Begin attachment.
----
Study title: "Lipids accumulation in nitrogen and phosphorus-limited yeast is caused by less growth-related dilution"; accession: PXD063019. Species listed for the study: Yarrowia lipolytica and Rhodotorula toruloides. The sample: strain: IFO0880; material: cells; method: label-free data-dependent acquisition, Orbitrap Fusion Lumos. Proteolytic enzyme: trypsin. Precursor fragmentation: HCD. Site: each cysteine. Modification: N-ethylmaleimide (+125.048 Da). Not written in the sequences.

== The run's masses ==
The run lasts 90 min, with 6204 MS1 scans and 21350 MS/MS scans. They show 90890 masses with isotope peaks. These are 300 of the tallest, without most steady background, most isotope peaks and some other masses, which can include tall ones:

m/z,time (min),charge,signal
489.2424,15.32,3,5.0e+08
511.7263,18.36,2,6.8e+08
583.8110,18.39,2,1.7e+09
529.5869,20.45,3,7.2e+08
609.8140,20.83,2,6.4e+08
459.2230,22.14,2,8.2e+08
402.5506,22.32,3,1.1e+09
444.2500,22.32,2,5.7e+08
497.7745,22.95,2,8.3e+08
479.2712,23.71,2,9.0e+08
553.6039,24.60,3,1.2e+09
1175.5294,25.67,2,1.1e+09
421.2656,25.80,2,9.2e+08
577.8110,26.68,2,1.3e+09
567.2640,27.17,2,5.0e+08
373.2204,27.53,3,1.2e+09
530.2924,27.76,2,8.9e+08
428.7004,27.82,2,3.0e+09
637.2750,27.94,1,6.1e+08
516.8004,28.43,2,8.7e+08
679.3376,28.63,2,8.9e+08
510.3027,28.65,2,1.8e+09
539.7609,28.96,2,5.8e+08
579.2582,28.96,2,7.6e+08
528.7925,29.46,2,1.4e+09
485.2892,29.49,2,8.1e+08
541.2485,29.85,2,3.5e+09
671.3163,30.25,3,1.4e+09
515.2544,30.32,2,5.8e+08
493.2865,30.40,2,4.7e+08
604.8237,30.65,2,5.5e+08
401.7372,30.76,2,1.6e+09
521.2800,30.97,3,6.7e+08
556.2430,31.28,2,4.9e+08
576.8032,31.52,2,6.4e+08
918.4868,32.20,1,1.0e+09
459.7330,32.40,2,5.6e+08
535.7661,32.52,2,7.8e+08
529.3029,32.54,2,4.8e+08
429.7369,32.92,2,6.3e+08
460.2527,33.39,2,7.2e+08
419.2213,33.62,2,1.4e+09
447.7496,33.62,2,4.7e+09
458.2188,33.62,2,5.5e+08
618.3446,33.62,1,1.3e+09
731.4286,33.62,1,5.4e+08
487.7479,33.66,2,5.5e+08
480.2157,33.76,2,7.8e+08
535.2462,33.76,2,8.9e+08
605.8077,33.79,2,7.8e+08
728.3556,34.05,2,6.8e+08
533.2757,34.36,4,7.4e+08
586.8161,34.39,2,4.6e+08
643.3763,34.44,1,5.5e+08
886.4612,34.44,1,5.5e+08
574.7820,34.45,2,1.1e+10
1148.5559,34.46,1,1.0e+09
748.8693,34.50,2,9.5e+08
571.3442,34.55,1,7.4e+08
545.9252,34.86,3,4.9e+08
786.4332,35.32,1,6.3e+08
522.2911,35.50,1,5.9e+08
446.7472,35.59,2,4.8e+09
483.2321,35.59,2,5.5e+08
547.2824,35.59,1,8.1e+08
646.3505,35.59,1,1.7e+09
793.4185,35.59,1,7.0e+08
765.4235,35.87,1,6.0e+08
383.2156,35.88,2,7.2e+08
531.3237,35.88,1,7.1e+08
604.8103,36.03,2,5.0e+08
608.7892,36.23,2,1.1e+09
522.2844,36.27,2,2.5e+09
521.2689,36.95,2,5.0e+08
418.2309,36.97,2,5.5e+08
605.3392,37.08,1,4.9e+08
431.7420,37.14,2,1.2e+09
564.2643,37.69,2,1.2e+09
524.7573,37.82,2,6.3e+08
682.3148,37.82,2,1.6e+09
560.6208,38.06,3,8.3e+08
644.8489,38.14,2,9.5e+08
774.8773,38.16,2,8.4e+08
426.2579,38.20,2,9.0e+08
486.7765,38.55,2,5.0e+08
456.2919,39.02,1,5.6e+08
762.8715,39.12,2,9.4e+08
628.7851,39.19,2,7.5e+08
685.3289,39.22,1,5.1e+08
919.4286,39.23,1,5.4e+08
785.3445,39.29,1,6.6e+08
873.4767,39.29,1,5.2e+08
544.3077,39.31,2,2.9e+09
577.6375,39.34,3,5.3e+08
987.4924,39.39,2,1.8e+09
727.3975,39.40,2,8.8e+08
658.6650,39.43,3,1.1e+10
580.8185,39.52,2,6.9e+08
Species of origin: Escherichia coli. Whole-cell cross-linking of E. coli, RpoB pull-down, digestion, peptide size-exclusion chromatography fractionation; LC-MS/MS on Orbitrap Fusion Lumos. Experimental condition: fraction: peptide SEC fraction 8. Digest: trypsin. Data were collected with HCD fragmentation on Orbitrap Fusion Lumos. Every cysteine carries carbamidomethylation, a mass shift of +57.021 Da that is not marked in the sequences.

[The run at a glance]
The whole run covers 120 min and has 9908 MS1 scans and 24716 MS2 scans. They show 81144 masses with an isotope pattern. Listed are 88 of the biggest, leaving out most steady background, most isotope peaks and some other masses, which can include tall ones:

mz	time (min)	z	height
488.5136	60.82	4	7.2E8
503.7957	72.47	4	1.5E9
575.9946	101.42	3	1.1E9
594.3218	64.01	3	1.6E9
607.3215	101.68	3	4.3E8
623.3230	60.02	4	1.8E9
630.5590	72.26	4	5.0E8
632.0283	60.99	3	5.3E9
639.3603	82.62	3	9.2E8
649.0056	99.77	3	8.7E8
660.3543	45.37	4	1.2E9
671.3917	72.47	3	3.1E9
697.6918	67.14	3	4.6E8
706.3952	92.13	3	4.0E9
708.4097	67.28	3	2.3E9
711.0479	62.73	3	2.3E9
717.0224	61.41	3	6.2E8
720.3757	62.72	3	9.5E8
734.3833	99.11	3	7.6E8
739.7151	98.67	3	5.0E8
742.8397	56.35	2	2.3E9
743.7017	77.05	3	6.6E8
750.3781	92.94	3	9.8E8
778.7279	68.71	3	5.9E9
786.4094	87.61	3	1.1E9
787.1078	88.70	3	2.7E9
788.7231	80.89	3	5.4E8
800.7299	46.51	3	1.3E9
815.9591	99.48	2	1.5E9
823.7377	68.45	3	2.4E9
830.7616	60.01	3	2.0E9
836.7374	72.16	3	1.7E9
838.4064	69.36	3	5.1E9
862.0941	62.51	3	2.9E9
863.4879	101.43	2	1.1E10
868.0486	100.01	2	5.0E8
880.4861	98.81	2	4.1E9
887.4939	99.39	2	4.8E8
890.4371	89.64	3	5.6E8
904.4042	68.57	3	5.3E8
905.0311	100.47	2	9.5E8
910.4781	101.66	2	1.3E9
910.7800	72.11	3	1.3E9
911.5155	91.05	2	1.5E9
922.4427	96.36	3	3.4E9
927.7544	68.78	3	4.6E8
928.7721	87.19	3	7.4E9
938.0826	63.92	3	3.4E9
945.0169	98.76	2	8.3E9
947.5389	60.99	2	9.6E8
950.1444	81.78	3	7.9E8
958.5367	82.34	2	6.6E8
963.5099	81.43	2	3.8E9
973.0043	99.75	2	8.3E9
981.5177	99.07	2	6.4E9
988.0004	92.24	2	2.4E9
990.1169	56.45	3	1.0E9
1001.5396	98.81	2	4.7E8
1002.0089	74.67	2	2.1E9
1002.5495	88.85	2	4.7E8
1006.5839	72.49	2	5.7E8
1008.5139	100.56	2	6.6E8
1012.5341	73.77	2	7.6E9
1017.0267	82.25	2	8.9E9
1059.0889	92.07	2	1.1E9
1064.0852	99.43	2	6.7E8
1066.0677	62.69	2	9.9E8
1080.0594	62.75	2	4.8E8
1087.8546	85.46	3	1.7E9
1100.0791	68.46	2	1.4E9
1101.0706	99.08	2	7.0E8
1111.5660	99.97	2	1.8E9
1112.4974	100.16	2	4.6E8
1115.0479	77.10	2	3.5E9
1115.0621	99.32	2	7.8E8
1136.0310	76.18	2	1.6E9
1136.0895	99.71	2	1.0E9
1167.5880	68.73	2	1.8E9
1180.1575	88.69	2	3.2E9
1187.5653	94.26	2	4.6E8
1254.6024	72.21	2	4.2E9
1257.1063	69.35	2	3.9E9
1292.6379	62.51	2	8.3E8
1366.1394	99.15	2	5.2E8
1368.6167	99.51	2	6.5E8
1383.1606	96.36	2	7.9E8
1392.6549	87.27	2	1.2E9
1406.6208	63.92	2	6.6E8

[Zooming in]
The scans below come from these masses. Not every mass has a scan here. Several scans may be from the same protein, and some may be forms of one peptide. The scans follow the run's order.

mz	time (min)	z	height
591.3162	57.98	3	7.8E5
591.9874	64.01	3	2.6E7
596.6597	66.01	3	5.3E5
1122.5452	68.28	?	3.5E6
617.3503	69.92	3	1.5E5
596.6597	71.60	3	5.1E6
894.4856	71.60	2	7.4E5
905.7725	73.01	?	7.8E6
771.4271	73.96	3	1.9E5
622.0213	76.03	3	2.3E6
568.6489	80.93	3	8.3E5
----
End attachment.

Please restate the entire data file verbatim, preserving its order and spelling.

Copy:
Study title: "Lipids accumulation in nitrogen and phosphorus-limited yeast is caused by less growth-related dilution"; accession: PXD063019. Species listed for the study: Yarrowia lipolytica and Rhodotorula toruloides. The sample: strain: IFO0880; material: cells; method: label-free data-dependent acquisition, Orbitrap Fusion Lumos. Proteolytic enzyme: trypsin. Precursor fragmentation: HCD. Site: each cysteine. Modification: N-ethylmaleimide (+125.048 Da). Not written in the sequences.

== The run's masses ==
The run lasts 90 min, with 6204 MS1 scans and 21350 MS/MS scans. They show 90890 masses with isotope peaks. These are 300 of the tallest, without most steady background, most isotope peaks and some other masses, which can include tall ones:

m/z,time (min),charge,signal
489.2424,15.32,3,5.0e+08
511.7263,18.36,2,6.8e+08
583.8110,18.39,2,1.7e+09
529.5869,20.45,3,7.2e+08
609.8140,20.83,2,6.4e+08
459.2230,22.14,2,8.2e+08
402.5506,22.32,3,1.1e+09
444.2500,22.32,2,5.7e+08
497.7745,22.95,2,8.3e+08
479.2712,23.71,2,9.0e+08
553.6039,24.60,3,1.2e+09
1175.5294,25.67,2,1.1e+09
421.2656,25.80,2,9.2e+08
577.8110,26.68,2,1.3e+09
567.2640,27.17,2,5.0e+08
373.2204,27.53,3,1.2e+09
530.2924,27.76,2,8.9e+08
428.7004,27.82,2,3.0e+09
637.2750,27.94,1,6.1e+08
516.8004,28.43,2,8.7e+08
679.3376,28.63,2,8.9e+08
510.3027,28.65,2,1.8e+09
539.7609,28.96,2,5.8e+08
579.2582,28.96,2,7.6e+08
528.7925,29.46,2,1.4e+09
485.2892,29.49,2,8.1e+08
541.2485,29.85,2,3.5e+09
671.3163,30.25,3,1.4e+09
515.2544,30.32,2,5.8e+08
493.2865,30.40,2,4.7e+08
604.8237,30.65,2,5.5e+08
401.7372,30.76,2,1.6e+09
521.2800,30.97,3,6.7e+08
556.2430,31.28,2,4.9e+08
576.8032,31.52,2,6.4e+08
918.4868,32.20,1,1.0e+09
459.7330,32.40,2,5.6e+08
535.7661,32.52,2,7.8e+08
529.3029,32.54,2,4.8e+08
429.7369,32.92,2,6.3e+08
460.2527,33.39,2,7.2e+08
419.2213,33.62,2,1.4e+09
447.7496,33.62,2,4.7e+09
458.2188,33.62,2,5.5e+08
618.3446,33.62,1,1.3e+09
731.4286,33.62,1,5.4e+08
487.7479,33.66,2,5.5e+08
480.2157,33.76,2,7.8e+08
535.2462,33.76,2,8.9e+08
605.8077,33.79,2,7.8e+08
728.3556,34.05,2,6.8e+08
533.2757,34.36,4,7.4e+08
586.8161,34.39,2,4.6e+08
643.3763,34.44,1,5.5e+08
886.4612,34.44,1,5.5e+08
574.7820,34.45,2,1.1e+10
1148.5559,34.46,1,1.0e+09
748.8693,34.50,2,9.5e+08
571.3442,34.55,1,7.4e+08
545.9252,34.86,3,4.9e+08
786.4332,35.32,1,6.3e+08
522.2911,35.50,1,5.9e+08
446.7472,35.59,2,4.8e+09
483.2321,35.59,2,5.5e+08
547.2824,35.59,1,8.1e+08
646.3505,35.59,1,1.7e+09
793.4185,35.59,1,7.0e+08
765.4235,35.87,1,6.0e+08
383.2156,35.88,2,7.2e+08
531.3237,35.88,1,7.1e+08
604.8103,36.03,2,5.0e+08
608.7892,36.23,2,1.1e+09
522.2844,36.27,2,2.5e+09
521.2689,36.95,2,5.0e+08
418.2309,36.97,2,5.5e+08
605.3392,37.08,1,4.9e+08
431.7420,37.14,2,1.2e+09
564.2643,37.69,2,1.2e+09
524.7573,37.82,2,6.3e+08
682.3148,37.82,2,1.6e+09
560.6208,38.06,3,8.3e+08
644.8489,38.14,2,9.5e+08
774.8773,38.16,2,8.4e+08
426.2579,38.20,2,9.0e+08
486.7765,38.55,2,5.0e+08
456.2919,39.02,1,5.6e+08
762.8715,39.12,2,9.4e+08
628.7851,39.19,2,7.5e+08
685.3289,39.22,1,5.1e+08
919.4286,39.23,1,5.4e+08
785.3445,39.29,1,6.6e+08
873.4767,39.29,1,5.2e+08
544.3077,39.31,2,2.9e+09
577.6375,39.34,3,5.3e+08
987.4924,39.39,2,1.8e+09
727.3975,39.40,2,8.8e+08
658.6650,39.43,3,1.1e+10
580.8185,39.52,2,6.9e+08
Species of origin: Escherichia coli. Whole-cell cross-linking of E. coli, RpoB pull-down, digestion, peptide size-exclusion chromatography fractionation; LC-MS/MS on Orbitrap Fusion Lumos. Experimental condition: fraction: peptide SEC fraction 8. Digest: trypsin. Data were collected with HCD fragmentation on Orbitrap Fusion Lumos. Every cysteine carries carbamidomethylation, a mass shift of +57.021 Da that is not marked in the sequences.

[The run at a glance]
The whole run covers 120 min and has 9908 MS1 scans and 24716 MS2 scans. They show 81144 masses with an isotope pattern. Listed are 88 of the biggest, leaving out most steady background, most isotope peaks and some other masses, which can include tall ones:

mz	time (min)	z	height
488.5136	60.82	4	7.2E8
503.7957	72.47	4	1.5E9
575.9946	101.42	3	1.1E9
594.3218	64.01	3	1.6E9
607.3215	101.68	3	4.3E8
623.3230	60.02	4	1.8E9
630.5590	72.26	4	5.0E8
632.0283	60.99	3	5.3E9
639.3603	82.62	3	9.2E8
649.0056	99.77	3	8.7E8
660.3543	45.37	4	1.2E9
671.3917	72.47	3	3.1E9
697.6918	67.14	3	4.6E8
706.3952	92.13	3	4.0E9
708.4097	67.28	3	2.3E9
711.0479	62.73	3	2.3E9
717.0224	61.41	3	6.2E8
720.3757	62.72	3	9.5E8
734.3833	99.11	3	7.6E8
739.7151	98.67	3	5.0E8
742.8397	56.35	2	2.3E9
743.7017	77.05	3	6.6E8
750.3781	92.94	3	9.8E8
778.7279	68.71	3	5.9E9
786.4094	87.61	3	1.1E9
787.1078	88.70	3	2.7E9
788.7231	80.89	3	5.4E8
800.7299	46.51	3	1.3E9
815.9591	99.48	2	1.5E9
823.7377	68.45	3	2.4E9
830.7616	60.01	3	2.0E9
836.7374	72.16	3	1.7E9
838.4064	69.36	3	5.1E9
862.0941	62.51	3	2.9E9
863.4879	101.43	2	1.1E10
868.0486	100.01	2	5.0E8
880.4861	98.81	2	4.1E9
887.4939	99.39	2	4.8E8
890.4371	89.64	3	5.6E8
904.4042	68.57	3	5.3E8
905.0311	100.47	2	9.5E8
910.4781	101.66	2	1.3E9
910.7800	72.11	3	1.3E9
911.5155	91.05	2	1.5E9
922.4427	96.36	3	3.4E9
927.7544	68.78	3	4.6E8
928.7721	87.19	3	7.4E9
938.0826	63.92	3	3.4E9
945.0169	98.76	2	8.3E9
947.5389	60.99	2	9.6E8
950.1444	81.78	3	7.9E8
958.5367	82.34	2	6.6E8
963.5099	81.43	2	3.8E9
973.0043	99.75	2	8.3E9
981.5177	99.07	2	6.4E9
988.0004	92.24	2	2.4E9
990.1169	56.45	3	1.0E9
1001.5396	98.81	2	4.7E8
1002.0089	74.67	2	2.1E9
1002.5495	88.85	2	4.7E8
1006.5839	72.49	2	5.7E8
1008.5139	100.56	2	6.6E8
1012.5341	73.77	2	7.6E9
1017.0267	82.25	2	8.9E9
1059.0889	92.07	2	1.1E9
1064.0852	99.43	2	6.7E8
1066.0677	62.69	2	9.9E8
1080.0594	62.75	2	4.8E8
1087.8546	85.46	3	1.7E9
1100.0791	68.46	2	1.4E9
1101.0706	99.08	2	7.0E8
1111.5660	99.97	2	1.8E9
1112.4974	100.16	2	4.6E8
1115.0479	77.10	2	3.5E9
1115.0621	99.32	2	7.8E8
1136.0310	76.18	2	1.6E9
1136.0895	99.71	2	1.0E9
1167.5880	68.73	2	1.8E9
1180.1575	88.69	2	3.2E9
1187.5653	94.26	2	4.6E8
1254.6024	72.21	2	4.2E9
1257.1063	69.35	2	3.9E9
1292.6379	62.51	2	8.3E8
1366.1394	99.15	2	5.2E8
1368.6167	99.51	2	6.5E8
1383.1606	96.36	2	7.9E8
1392.6549	87.27	2	1.2E9
1406.6208	63.92	2	6.6E8

[Zooming in]
The scans below come from these masses. Not every mass has a scan here. Several scans may be from the same protein, and some may be forms of one peptide. The scans follow the run's order.

mz	time (min)	z	height
591.3162	57.98	3	7.8E5
591.9874	64.01	3	2.6E7
596.6597	66.01	3	5.3E5
1122.5452	68.28	?	3.5E6
617.3503	69.92	3	1.5E5
596.6597	71.60	3	5.1E6
894.4856	71.60	2	7.4E5
905.7725	73.01	?	7.8E6
771.4271	73.96	3	1.9E5
622.0213	76.03	3	2.3E6
568.6489	80.93	3	8.3E5